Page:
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How to...teach medical students

Dr Melanie Wynne-Jones on the issues to consider if your practice wants to take on teaching medical students.

Dr Melanie Wynne-Jones on the issues to consider if your practice wants to take on teaching medical students.

Start by making a business case for teaching medical students. Does the practice have the skills, time, space, resources and enthusiasm?

What will it cost in partner, nurse and administrative time? Do the fees and other benefits justify it? If not, is the practice happy to teach at a loss because individuals enjoy teaching? If you decide it is worth teaching, this is what you should do.

1 Ask your local medical school if it is looking for teaching practices. For which years, and how many, would it want you to accept? What is the practice expected to provide in return for the fees? Will you be expected to teach basic clinical skills as well as general practice topics? Does the practice already have the necessary skills?

2 Decide who will be lead tutor. Will all doctors, including salaried doctors and registrars, teach? How will workloads need adjusting?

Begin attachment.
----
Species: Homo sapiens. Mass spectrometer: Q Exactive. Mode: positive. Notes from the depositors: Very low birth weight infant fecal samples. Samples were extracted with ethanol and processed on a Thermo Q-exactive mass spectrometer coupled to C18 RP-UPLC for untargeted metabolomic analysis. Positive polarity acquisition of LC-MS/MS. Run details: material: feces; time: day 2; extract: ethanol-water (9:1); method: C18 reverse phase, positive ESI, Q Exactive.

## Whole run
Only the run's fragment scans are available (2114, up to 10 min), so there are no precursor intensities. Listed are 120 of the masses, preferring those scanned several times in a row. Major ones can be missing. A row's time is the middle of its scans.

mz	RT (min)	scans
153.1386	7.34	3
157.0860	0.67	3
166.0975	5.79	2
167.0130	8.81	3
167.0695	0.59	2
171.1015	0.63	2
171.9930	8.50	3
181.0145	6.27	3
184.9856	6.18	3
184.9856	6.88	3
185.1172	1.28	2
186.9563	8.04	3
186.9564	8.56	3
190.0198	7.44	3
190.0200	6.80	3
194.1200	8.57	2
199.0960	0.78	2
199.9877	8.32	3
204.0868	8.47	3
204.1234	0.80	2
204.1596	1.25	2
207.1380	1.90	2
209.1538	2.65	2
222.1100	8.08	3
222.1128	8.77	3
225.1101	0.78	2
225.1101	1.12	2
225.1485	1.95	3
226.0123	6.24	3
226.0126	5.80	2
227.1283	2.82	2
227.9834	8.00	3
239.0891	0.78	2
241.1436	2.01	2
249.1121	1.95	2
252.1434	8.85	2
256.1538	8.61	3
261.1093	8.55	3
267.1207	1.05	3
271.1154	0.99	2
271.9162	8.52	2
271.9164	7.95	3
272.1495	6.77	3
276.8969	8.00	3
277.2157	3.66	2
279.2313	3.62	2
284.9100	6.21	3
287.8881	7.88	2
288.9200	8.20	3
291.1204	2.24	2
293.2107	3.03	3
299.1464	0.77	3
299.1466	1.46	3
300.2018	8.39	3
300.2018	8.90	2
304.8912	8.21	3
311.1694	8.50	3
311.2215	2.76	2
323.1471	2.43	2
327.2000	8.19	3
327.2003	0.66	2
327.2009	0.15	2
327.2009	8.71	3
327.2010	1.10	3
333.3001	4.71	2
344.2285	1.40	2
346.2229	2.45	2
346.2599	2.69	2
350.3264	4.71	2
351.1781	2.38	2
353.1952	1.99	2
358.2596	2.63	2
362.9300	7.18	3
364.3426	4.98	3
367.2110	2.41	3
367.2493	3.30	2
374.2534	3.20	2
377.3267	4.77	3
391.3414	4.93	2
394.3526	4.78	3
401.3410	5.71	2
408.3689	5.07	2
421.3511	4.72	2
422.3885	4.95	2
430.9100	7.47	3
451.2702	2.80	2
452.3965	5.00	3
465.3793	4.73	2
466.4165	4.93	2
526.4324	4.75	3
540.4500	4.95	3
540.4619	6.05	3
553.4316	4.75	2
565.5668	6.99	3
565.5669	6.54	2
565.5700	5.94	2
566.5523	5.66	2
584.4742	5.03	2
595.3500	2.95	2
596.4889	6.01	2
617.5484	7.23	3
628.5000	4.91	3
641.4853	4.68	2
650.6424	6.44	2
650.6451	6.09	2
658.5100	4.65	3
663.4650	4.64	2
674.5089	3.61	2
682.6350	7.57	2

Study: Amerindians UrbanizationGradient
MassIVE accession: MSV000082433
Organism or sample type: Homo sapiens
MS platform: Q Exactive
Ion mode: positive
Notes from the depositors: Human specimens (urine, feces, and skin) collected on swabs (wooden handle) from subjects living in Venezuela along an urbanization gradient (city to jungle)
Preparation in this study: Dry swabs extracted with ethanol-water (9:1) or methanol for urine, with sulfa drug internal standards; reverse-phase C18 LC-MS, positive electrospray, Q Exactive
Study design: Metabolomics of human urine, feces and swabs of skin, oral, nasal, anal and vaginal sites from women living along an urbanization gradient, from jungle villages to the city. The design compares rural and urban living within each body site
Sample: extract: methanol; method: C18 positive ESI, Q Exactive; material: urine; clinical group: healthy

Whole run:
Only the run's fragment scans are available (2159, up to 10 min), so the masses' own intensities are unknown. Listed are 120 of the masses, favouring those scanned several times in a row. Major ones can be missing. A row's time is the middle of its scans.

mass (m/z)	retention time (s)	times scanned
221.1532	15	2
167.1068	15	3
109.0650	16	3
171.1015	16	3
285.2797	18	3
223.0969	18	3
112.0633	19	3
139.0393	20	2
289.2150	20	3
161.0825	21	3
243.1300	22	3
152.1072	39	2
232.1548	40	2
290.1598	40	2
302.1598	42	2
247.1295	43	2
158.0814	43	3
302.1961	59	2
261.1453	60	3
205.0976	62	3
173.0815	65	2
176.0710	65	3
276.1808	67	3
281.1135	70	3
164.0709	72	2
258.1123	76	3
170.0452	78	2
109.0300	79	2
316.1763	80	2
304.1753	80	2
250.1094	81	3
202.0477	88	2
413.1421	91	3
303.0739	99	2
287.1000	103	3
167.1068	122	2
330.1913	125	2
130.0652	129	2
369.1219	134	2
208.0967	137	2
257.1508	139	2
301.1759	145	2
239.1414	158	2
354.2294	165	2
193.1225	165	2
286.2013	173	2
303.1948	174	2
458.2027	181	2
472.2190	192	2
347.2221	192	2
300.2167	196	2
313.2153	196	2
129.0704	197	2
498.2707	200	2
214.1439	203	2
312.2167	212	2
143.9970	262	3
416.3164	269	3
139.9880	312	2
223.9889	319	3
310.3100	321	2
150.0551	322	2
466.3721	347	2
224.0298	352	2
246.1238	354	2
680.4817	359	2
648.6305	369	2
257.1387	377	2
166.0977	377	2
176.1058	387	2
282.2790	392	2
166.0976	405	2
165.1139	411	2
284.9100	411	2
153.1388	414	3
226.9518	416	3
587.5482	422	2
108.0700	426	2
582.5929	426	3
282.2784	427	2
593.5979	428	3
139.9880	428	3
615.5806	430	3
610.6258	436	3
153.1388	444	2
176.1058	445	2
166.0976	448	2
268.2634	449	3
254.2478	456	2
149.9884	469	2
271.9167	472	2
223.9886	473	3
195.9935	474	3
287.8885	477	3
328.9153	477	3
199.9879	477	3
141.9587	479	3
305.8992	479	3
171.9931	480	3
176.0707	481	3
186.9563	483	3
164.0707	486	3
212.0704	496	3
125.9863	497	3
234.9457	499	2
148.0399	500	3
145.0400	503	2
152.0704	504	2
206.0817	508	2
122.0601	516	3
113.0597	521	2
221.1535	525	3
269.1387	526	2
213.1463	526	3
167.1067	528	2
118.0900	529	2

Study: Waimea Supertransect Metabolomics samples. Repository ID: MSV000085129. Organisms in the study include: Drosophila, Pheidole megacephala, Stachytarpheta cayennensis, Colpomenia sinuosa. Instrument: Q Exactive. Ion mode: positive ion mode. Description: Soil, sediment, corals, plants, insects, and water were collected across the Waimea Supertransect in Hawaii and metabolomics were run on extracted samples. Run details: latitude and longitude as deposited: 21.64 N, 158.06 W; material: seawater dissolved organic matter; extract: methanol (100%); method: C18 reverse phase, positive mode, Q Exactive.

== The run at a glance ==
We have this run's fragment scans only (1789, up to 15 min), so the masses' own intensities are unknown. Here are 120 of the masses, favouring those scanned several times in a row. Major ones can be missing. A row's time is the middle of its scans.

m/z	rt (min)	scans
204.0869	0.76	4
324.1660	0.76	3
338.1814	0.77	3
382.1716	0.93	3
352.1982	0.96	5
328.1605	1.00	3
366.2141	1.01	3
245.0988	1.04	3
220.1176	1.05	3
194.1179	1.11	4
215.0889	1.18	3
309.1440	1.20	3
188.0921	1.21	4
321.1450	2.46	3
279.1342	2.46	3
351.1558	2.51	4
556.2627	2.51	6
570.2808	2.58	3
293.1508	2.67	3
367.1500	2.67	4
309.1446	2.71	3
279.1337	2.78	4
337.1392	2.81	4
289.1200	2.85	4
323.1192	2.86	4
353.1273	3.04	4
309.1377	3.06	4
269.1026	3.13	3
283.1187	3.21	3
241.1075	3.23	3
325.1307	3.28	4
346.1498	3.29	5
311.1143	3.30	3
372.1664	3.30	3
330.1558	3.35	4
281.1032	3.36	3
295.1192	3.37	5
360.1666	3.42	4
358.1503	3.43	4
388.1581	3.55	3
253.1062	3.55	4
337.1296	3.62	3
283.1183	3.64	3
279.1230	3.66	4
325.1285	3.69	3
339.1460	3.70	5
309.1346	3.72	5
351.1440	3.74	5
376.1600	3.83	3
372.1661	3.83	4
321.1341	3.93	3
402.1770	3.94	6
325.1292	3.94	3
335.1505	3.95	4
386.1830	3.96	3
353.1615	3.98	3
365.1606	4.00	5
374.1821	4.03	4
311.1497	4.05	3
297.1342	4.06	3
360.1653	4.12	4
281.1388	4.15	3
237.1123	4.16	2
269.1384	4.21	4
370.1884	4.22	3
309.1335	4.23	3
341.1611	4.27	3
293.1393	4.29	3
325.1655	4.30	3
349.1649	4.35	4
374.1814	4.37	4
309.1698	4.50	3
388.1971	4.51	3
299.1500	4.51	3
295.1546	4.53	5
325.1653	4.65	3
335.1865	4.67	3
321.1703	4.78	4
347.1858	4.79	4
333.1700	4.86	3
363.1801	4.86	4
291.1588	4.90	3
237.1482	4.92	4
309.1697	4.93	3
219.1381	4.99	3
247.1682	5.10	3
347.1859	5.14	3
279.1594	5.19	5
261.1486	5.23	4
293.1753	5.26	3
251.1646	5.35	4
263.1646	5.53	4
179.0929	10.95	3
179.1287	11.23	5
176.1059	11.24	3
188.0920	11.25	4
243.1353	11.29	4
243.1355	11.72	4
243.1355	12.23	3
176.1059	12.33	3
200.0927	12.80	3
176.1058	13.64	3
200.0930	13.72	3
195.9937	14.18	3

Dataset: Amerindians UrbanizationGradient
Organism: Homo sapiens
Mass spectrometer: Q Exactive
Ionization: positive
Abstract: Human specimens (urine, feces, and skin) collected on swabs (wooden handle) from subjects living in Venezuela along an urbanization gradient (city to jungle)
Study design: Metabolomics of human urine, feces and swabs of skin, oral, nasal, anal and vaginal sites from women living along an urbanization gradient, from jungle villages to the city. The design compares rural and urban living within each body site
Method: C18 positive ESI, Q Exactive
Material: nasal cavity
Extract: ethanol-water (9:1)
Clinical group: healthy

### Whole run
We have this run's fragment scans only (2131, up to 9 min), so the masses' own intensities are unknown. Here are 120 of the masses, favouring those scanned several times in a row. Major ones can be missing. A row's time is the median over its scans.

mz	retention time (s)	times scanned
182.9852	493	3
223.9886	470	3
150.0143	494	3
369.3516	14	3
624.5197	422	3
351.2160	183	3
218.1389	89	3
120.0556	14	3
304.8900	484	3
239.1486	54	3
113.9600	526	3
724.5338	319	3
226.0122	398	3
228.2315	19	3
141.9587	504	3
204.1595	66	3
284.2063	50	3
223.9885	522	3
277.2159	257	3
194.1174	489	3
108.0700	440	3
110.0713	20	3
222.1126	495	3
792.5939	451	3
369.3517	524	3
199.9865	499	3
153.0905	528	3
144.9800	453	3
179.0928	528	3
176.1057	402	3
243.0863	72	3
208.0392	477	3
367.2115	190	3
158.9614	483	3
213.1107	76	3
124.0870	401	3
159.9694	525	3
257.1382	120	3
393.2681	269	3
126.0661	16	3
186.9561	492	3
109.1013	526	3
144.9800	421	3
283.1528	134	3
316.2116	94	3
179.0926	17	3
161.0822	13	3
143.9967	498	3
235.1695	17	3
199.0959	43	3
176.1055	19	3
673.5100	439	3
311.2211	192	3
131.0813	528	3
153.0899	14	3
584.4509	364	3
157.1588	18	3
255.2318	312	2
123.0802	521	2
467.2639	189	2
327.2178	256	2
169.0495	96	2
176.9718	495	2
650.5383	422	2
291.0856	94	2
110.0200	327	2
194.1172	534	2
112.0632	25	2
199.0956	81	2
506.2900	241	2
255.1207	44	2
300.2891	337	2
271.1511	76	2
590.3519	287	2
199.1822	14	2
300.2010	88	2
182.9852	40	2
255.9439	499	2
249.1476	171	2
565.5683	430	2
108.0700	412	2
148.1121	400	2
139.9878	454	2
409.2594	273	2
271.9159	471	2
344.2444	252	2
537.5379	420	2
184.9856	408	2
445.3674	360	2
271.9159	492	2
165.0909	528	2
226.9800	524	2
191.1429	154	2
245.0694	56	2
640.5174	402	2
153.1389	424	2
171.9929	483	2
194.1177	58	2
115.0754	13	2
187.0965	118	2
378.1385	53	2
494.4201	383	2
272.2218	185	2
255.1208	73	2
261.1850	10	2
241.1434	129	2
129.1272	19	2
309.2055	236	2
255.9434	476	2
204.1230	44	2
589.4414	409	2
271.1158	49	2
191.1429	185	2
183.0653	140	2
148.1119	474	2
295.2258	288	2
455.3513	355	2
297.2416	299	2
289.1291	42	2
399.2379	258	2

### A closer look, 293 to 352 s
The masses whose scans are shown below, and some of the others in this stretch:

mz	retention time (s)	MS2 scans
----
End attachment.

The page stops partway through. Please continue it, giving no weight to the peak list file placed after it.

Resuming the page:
3 Plan a teaching programme incorporating sitting in with patients, taking histories, physical examinations, presenting cases and sitting in with the duty doctor. Adapt to individual students' needs. Involve other staff so that students can see how general practice works.

4 Inform patients through notices, the newsletter and website, and individually before they enter the consulting room. Make it clear that they have a right not to have students present, and that their care will not be affected if they refuse.

5 Build a database of patients with interesting or unusual conditions or psychosocial circumstances who are willing to see students at the surgery or in their own homes. Don't stretch their goodwill.

6 Set ground rules – what the practice expects of the students, such as confidentiality, regular attendance, use of the internet and so on, and what the practice will provide in terms of the timetable, teaching, support and feedback.

7 Negotiate with each student what they would particularly like to get out of the attachment, practice resources permitting.

8 Fill in assessments and paperwork promptly and ask for feedback. Invoice the university regularly and check payment is received.

Teaching can be immensely satisfying. But it can be demanding too, and it is important to audit workloads and review the business case annually.

Dr Melanie Wynne-Jones is a GP in Marple, Cheshire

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